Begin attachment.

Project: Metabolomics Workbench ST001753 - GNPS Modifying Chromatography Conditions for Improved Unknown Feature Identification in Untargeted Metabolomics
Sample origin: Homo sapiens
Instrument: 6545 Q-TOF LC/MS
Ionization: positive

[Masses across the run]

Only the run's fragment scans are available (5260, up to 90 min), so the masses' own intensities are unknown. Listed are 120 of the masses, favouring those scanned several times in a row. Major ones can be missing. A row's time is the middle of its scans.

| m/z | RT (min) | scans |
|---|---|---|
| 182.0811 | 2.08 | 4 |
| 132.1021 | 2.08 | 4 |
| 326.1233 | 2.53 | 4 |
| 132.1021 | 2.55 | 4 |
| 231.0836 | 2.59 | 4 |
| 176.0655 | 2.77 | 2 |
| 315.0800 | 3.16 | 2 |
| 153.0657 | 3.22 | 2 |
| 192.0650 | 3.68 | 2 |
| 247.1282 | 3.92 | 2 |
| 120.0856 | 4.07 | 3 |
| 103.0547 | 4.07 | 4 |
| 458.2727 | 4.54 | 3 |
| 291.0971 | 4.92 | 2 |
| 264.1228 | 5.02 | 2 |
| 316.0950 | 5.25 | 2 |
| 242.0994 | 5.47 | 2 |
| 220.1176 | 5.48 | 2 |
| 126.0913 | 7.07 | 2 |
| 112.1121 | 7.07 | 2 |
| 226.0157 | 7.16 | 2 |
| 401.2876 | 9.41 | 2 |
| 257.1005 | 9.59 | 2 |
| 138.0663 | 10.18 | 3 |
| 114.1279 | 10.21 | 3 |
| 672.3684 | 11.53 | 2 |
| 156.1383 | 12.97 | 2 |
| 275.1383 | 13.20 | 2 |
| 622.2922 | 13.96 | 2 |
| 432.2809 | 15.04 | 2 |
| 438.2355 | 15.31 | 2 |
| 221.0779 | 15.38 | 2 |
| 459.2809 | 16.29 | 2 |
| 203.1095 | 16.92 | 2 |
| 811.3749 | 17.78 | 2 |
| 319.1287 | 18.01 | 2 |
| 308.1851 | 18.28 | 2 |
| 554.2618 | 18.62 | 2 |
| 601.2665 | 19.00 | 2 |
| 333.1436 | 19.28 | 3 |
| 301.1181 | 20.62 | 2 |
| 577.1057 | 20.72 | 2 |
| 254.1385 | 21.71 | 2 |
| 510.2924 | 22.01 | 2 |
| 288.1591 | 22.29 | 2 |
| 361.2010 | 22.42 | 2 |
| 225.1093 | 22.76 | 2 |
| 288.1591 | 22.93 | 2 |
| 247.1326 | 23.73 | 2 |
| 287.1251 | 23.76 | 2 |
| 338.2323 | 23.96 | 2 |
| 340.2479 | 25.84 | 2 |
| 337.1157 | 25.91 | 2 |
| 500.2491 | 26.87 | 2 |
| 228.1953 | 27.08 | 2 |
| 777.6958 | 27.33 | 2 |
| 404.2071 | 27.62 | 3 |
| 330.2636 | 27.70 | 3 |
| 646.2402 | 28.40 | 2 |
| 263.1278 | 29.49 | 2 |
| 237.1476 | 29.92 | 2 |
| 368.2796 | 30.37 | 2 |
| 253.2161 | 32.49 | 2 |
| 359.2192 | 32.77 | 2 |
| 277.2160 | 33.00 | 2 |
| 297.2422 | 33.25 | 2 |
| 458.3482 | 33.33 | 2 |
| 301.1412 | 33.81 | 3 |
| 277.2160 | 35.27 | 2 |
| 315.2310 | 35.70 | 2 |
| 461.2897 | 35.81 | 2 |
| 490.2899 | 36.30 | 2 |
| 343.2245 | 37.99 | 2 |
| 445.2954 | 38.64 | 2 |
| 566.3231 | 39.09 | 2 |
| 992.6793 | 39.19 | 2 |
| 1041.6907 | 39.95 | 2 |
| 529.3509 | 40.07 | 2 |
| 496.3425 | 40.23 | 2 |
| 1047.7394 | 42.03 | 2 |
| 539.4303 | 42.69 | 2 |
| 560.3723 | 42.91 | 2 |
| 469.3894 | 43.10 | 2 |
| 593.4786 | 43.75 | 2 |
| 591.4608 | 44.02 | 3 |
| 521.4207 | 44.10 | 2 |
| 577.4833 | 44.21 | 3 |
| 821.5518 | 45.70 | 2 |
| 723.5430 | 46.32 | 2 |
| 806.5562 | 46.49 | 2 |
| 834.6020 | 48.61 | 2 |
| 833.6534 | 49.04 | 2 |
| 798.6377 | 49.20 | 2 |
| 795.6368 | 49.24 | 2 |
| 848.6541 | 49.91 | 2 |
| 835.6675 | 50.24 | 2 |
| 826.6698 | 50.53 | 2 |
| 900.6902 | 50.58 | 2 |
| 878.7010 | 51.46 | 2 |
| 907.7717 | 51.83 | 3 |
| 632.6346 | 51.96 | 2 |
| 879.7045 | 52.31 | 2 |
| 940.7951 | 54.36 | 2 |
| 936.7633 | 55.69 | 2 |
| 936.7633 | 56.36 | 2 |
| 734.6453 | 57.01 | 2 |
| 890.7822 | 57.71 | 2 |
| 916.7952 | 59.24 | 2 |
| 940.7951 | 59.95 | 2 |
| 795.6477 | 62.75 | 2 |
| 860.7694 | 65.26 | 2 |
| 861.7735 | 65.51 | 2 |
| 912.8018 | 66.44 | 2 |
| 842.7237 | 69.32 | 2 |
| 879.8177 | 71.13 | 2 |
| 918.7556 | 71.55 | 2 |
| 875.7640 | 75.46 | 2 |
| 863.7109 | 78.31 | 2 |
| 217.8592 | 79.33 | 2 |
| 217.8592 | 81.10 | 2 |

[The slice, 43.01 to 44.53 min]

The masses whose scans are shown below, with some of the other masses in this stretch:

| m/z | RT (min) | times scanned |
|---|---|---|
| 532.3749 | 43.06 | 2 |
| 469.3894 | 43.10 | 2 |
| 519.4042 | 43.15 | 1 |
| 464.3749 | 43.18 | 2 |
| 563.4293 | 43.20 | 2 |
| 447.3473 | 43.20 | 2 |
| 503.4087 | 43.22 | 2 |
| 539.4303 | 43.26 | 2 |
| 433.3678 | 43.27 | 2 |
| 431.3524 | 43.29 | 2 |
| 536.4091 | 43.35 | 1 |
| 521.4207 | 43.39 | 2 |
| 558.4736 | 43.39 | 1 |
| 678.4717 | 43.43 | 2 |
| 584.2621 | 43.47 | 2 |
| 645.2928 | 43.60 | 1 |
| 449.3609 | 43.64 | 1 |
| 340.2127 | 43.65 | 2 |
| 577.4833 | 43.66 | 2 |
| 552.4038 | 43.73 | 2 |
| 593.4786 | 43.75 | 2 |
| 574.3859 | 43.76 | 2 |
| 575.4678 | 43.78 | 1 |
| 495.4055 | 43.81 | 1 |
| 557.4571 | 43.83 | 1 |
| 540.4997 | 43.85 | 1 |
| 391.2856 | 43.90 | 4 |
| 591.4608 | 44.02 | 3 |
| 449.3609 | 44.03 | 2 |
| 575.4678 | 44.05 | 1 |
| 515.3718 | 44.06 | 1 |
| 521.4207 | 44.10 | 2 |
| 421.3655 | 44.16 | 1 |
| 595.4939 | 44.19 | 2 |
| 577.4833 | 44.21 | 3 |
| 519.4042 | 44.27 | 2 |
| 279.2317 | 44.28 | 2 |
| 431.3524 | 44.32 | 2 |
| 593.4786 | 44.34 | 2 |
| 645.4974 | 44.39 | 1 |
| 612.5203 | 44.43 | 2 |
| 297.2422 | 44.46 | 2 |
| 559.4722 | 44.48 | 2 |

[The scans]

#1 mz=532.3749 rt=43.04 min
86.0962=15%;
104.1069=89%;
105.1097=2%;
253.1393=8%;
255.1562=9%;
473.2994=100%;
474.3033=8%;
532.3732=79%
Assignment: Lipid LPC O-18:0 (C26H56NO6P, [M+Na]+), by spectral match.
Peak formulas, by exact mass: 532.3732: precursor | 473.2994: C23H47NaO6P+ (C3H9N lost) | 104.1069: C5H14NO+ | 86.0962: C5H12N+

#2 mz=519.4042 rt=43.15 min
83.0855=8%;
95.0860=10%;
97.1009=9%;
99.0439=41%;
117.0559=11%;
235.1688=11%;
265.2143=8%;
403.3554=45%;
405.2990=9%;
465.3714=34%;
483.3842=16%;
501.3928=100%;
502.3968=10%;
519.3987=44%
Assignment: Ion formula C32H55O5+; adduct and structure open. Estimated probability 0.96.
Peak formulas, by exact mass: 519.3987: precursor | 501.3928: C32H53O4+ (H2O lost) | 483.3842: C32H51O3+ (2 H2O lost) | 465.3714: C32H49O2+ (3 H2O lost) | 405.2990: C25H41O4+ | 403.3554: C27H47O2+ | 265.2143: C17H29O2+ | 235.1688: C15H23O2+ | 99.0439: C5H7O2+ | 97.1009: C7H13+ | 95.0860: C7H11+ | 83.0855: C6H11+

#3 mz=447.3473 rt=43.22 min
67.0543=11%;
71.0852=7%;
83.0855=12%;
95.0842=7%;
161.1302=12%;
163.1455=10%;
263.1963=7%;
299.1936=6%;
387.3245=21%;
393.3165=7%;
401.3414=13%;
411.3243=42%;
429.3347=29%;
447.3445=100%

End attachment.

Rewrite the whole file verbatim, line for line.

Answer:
Project: Metabolomics Workbench ST001753 - GNPS Modifying Chromatography Conditions for Improved Unknown Feature Identification in Untargeted Metabolomics
Sample origin: Homo sapiens
Instrument: 6545 Q-TOF LC/MS
Ionization: positive

[Masses across the run]

Only the run's fragment scans are available (5260, up to 90 min), so the masses' own intensities are unknown. Listed are 120 of the masses, favouring those scanned several times in a row. Major ones can be missing. A row's time is the middle of its scans.

| m/z | RT (min) | scans |
|---|---|---|
| 182.0811 | 2.08 | 4 |
| 132.1021 | 2.08 | 4 |
| 326.1233 | 2.53 | 4 |
| 132.1021 | 2.55 | 4 |
| 231.0836 | 2.59 | 4 |
| 176.0655 | 2.77 | 2 |
| 315.0800 | 3.16 | 2 |
| 153.0657 | 3.22 | 2 |
| 192.0650 | 3.68 | 2 |
| 247.1282 | 3.92 | 2 |
| 120.0856 | 4.07 | 3 |
| 103.0547 | 4.07 | 4 |
| 458.2727 | 4.54 | 3 |
| 291.0971 | 4.92 | 2 |
| 264.1228 | 5.02 | 2 |
| 316.0950 | 5.25 | 2 |
| 242.0994 | 5.47 | 2 |
| 220.1176 | 5.48 | 2 |
| 126.0913 | 7.07 | 2 |
| 112.1121 | 7.07 | 2 |
| 226.0157 | 7.16 | 2 |
| 401.2876 | 9.41 | 2 |
| 257.1005 | 9.59 | 2 |
| 138.0663 | 10.18 | 3 |
| 114.1279 | 10.21 | 3 |
| 672.3684 | 11.53 | 2 |
| 156.1383 | 12.97 | 2 |
| 275.1383 | 13.20 | 2 |
| 622.2922 | 13.96 | 2 |
| 432.2809 | 15.04 | 2 |
| 438.2355 | 15.31 | 2 |
| 221.0779 | 15.38 | 2 |
| 459.2809 | 16.29 | 2 |
| 203.1095 | 16.92 | 2 |
| 811.3749 | 17.78 | 2 |
| 319.1287 | 18.01 | 2 |
| 308.1851 | 18.28 | 2 |
| 554.2618 | 18.62 | 2 |
| 601.2665 | 19.00 | 2 |
| 333.1436 | 19.28 | 3 |
| 301.1181 | 20.62 | 2 |
| 577.1057 | 20.72 | 2 |
| 254.1385 | 21.71 | 2 |
| 510.2924 | 22.01 | 2 |
| 288.1591 | 22.29 | 2 |
| 361.2010 | 22.42 | 2 |
| 225.1093 | 22.76 | 2 |
| 288.1591 | 22.93 | 2 |
| 247.1326 | 23.73 | 2 |
| 287.1251 | 23.76 | 2 |
| 338.2323 | 23.96 | 2 |
| 340.2479 | 25.84 | 2 |
| 337.1157 | 25.91 | 2 |
| 500.2491 | 26.87 | 2 |
| 228.1953 | 27.08 | 2 |
| 777.6958 | 27.33 | 2 |
| 404.2071 | 27.62 | 3 |
| 330.2636 | 27.70 | 3 |
| 646.2402 | 28.40 | 2 |
| 263.1278 | 29.49 | 2 |
| 237.1476 | 29.92 | 2 |
| 368.2796 | 30.37 | 2 |
| 253.2161 | 32.49 | 2 |
| 359.2192 | 32.77 | 2 |
| 277.2160 | 33.00 | 2 |
| 297.2422 | 33.25 | 2 |
| 458.3482 | 33.33 | 2 |
| 301.1412 | 33.81 | 3 |
| 277.2160 | 35.27 | 2 |
| 315.2310 | 35.70 | 2 |
| 461.2897 | 35.81 | 2 |
| 490.2899 | 36.30 | 2 |
| 343.2245 | 37.99 | 2 |
| 445.2954 | 38.64 | 2 |
| 566.3231 | 39.09 | 2 |
| 992.6793 | 39.19 | 2 |
| 1041.6907 | 39.95 | 2 |
| 529.3509 | 40.07 | 2 |
| 496.3425 | 40.23 | 2 |
| 1047.7394 | 42.03 | 2 |
| 539.4303 | 42.69 | 2 |
| 560.3723 | 42.91 | 2 |
| 469.3894 | 43.10 | 2 |
| 593.4786 | 43.75 | 2 |
| 591.4608 | 44.02 | 3 |
| 521.4207 | 44.10 | 2 |
| 577.4833 | 44.21 | 3 |
| 821.5518 | 45.70 | 2 |
| 723.5430 | 46.32 | 2 |
| 806.5562 | 46.49 | 2 |
| 834.6020 | 48.61 | 2 |
| 833.6534 | 49.04 | 2 |
| 798.6377 | 49.20 | 2 |
| 795.6368 | 49.24 | 2 |
| 848.6541 | 49.91 | 2 |
| 835.6675 | 50.24 | 2 |
| 826.6698 | 50.53 | 2 |
| 900.6902 | 50.58 | 2 |
| 878.7010 | 51.46 | 2 |
| 907.7717 | 51.83 | 3 |
| 632.6346 | 51.96 | 2 |
| 879.7045 | 52.31 | 2 |
| 940.7951 | 54.36 | 2 |
| 936.7633 | 55.69 | 2 |
| 936.7633 | 56.36 | 2 |
| 734.6453 | 57.01 | 2 |
| 890.7822 | 57.71 | 2 |
| 916.7952 | 59.24 | 2 |
| 940.7951 | 59.95 | 2 |
| 795.6477 | 62.75 | 2 |
| 860.7694 | 65.26 | 2 |
| 861.7735 | 65.51 | 2 |
| 912.8018 | 66.44 | 2 |
| 842.7237 | 69.32 | 2 |
| 879.8177 | 71.13 | 2 |
| 918.7556 | 71.55 | 2 |
| 875.7640 | 75.46 | 2 |
| 863.7109 | 78.31 | 2 |
| 217.8592 | 79.33 | 2 |
| 217.8592 | 81.10 | 2 |

[The slice, 43.01 to 44.53 min]

The masses whose scans are shown below, with some of the other masses in this stretch:

| m/z | RT (min) | times scanned |
|---|---|---|
| 532.3749 | 43.06 | 2 |
| 469.3894 | 43.10 | 2 |
| 519.4042 | 43.15 | 1 |
| 464.3749 | 43.18 | 2 |
| 563.4293 | 43.20 | 2 |
| 447.3473 | 43.20 | 2 |
| 503.4087 | 43.22 | 2 |
| 539.4303 | 43.26 | 2 |
| 433.3678 | 43.27 | 2 |
| 431.3524 | 43.29 | 2 |
| 536.4091 | 43.35 | 1 |
| 521.4207 | 43.39 | 2 |
| 558.4736 | 43.39 | 1 |
| 678.4717 | 43.43 | 2 |
| 584.2621 | 43.47 | 2 |
| 645.2928 | 43.60 | 1 |
| 449.3609 | 43.64 | 1 |
| 340.2127 | 43.65 | 2 |
| 577.4833 | 43.66 | 2 |
| 552.4038 | 43.73 | 2 |
| 593.4786 | 43.75 | 2 |
| 574.3859 | 43.76 | 2 |
| 575.4678 | 43.78 | 1 |
| 495.4055 | 43.81 | 1 |
| 557.4571 | 43.83 | 1 |
| 540.4997 | 43.85 | 1 |
| 391.2856 | 43.90 | 4 |
| 591.4608 | 44.02 | 3 |
| 449.3609 | 44.03 | 2 |
| 575.4678 | 44.05 | 1 |
| 515.3718 | 44.06 | 1 |
| 521.4207 | 44.10 | 2 |
| 421.3655 | 44.16 | 1 |
| 595.4939 | 44.19 | 2 |
| 577.4833 | 44.21 | 3 |
| 519.4042 | 44.27 | 2 |
| 279.2317 | 44.28 | 2 |
| 431.3524 | 44.32 | 2 |
| 593.4786 | 44.34 | 2 |
| 645.4974 | 44.39 | 1 |
| 612.5203 | 44.43 | 2 |
| 297.2422 | 44.46 | 2 |
| 559.4722 | 44.48 | 2 |

[The scans]

#1 mz=532.3749 rt=43.04 min
86.0962=15%;
104.1069=89%;
105.1097=2%;
253.1393=8%;
255.1562=9%;
473.2994=100%;
474.3033=8%;
532.3732=79%
Assignment: Lipid LPC O-18:0 (C26H56NO6P, [M+Na]+), by spectral match.
Peak formulas, by exact mass: 532.3732: precursor | 473.2994: C23H47NaO6P+ (C3H9N lost) | 104.1069: C5H14NO+ | 86.0962: C5H12N+

#2 mz=519.4042 rt=43.15 min
83.0855=8%;
95.0860=10%;
97.1009=9%;
99.0439=41%;
117.0559=11%;
235.1688=11%;
265.2143=8%;
403.3554=45%;
405.2990=9%;
465.3714=34%;
483.3842=16%;
501.3928=100%;
502.3968=10%;
519.3987=44%
Assignment: Ion formula C32H55O5+; adduct and structure open. Estimated probability 0.96.
Peak formulas, by exact mass: 519.3987: precursor | 501.3928: C32H53O4+ (H2O lost) | 483.3842: C32H51O3+ (2 H2O lost) | 465.3714: C32H49O2+ (3 H2O lost) | 405.2990: C25H41O4+ | 403.3554: C27H47O2+ | 265.2143: C17H29O2+ | 235.1688: C15H23O2+ | 99.0439: C5H7O2+ | 97.1009: C7H13+ | 95.0860: C7H11+ | 83.0855: C6H11+

#3 mz=447.3473 rt=43.22 min
67.0543=11%;
71.0852=7%;
83.0855=12%;
95.0842=7%;
161.1302=12%;
163.1455=10%;
263.1963=7%;
299.1936=6%;
387.3245=21%;
393.3165=7%;
401.3414=13%;
411.3243=42%;
429.3347=29%;
447.3445=100%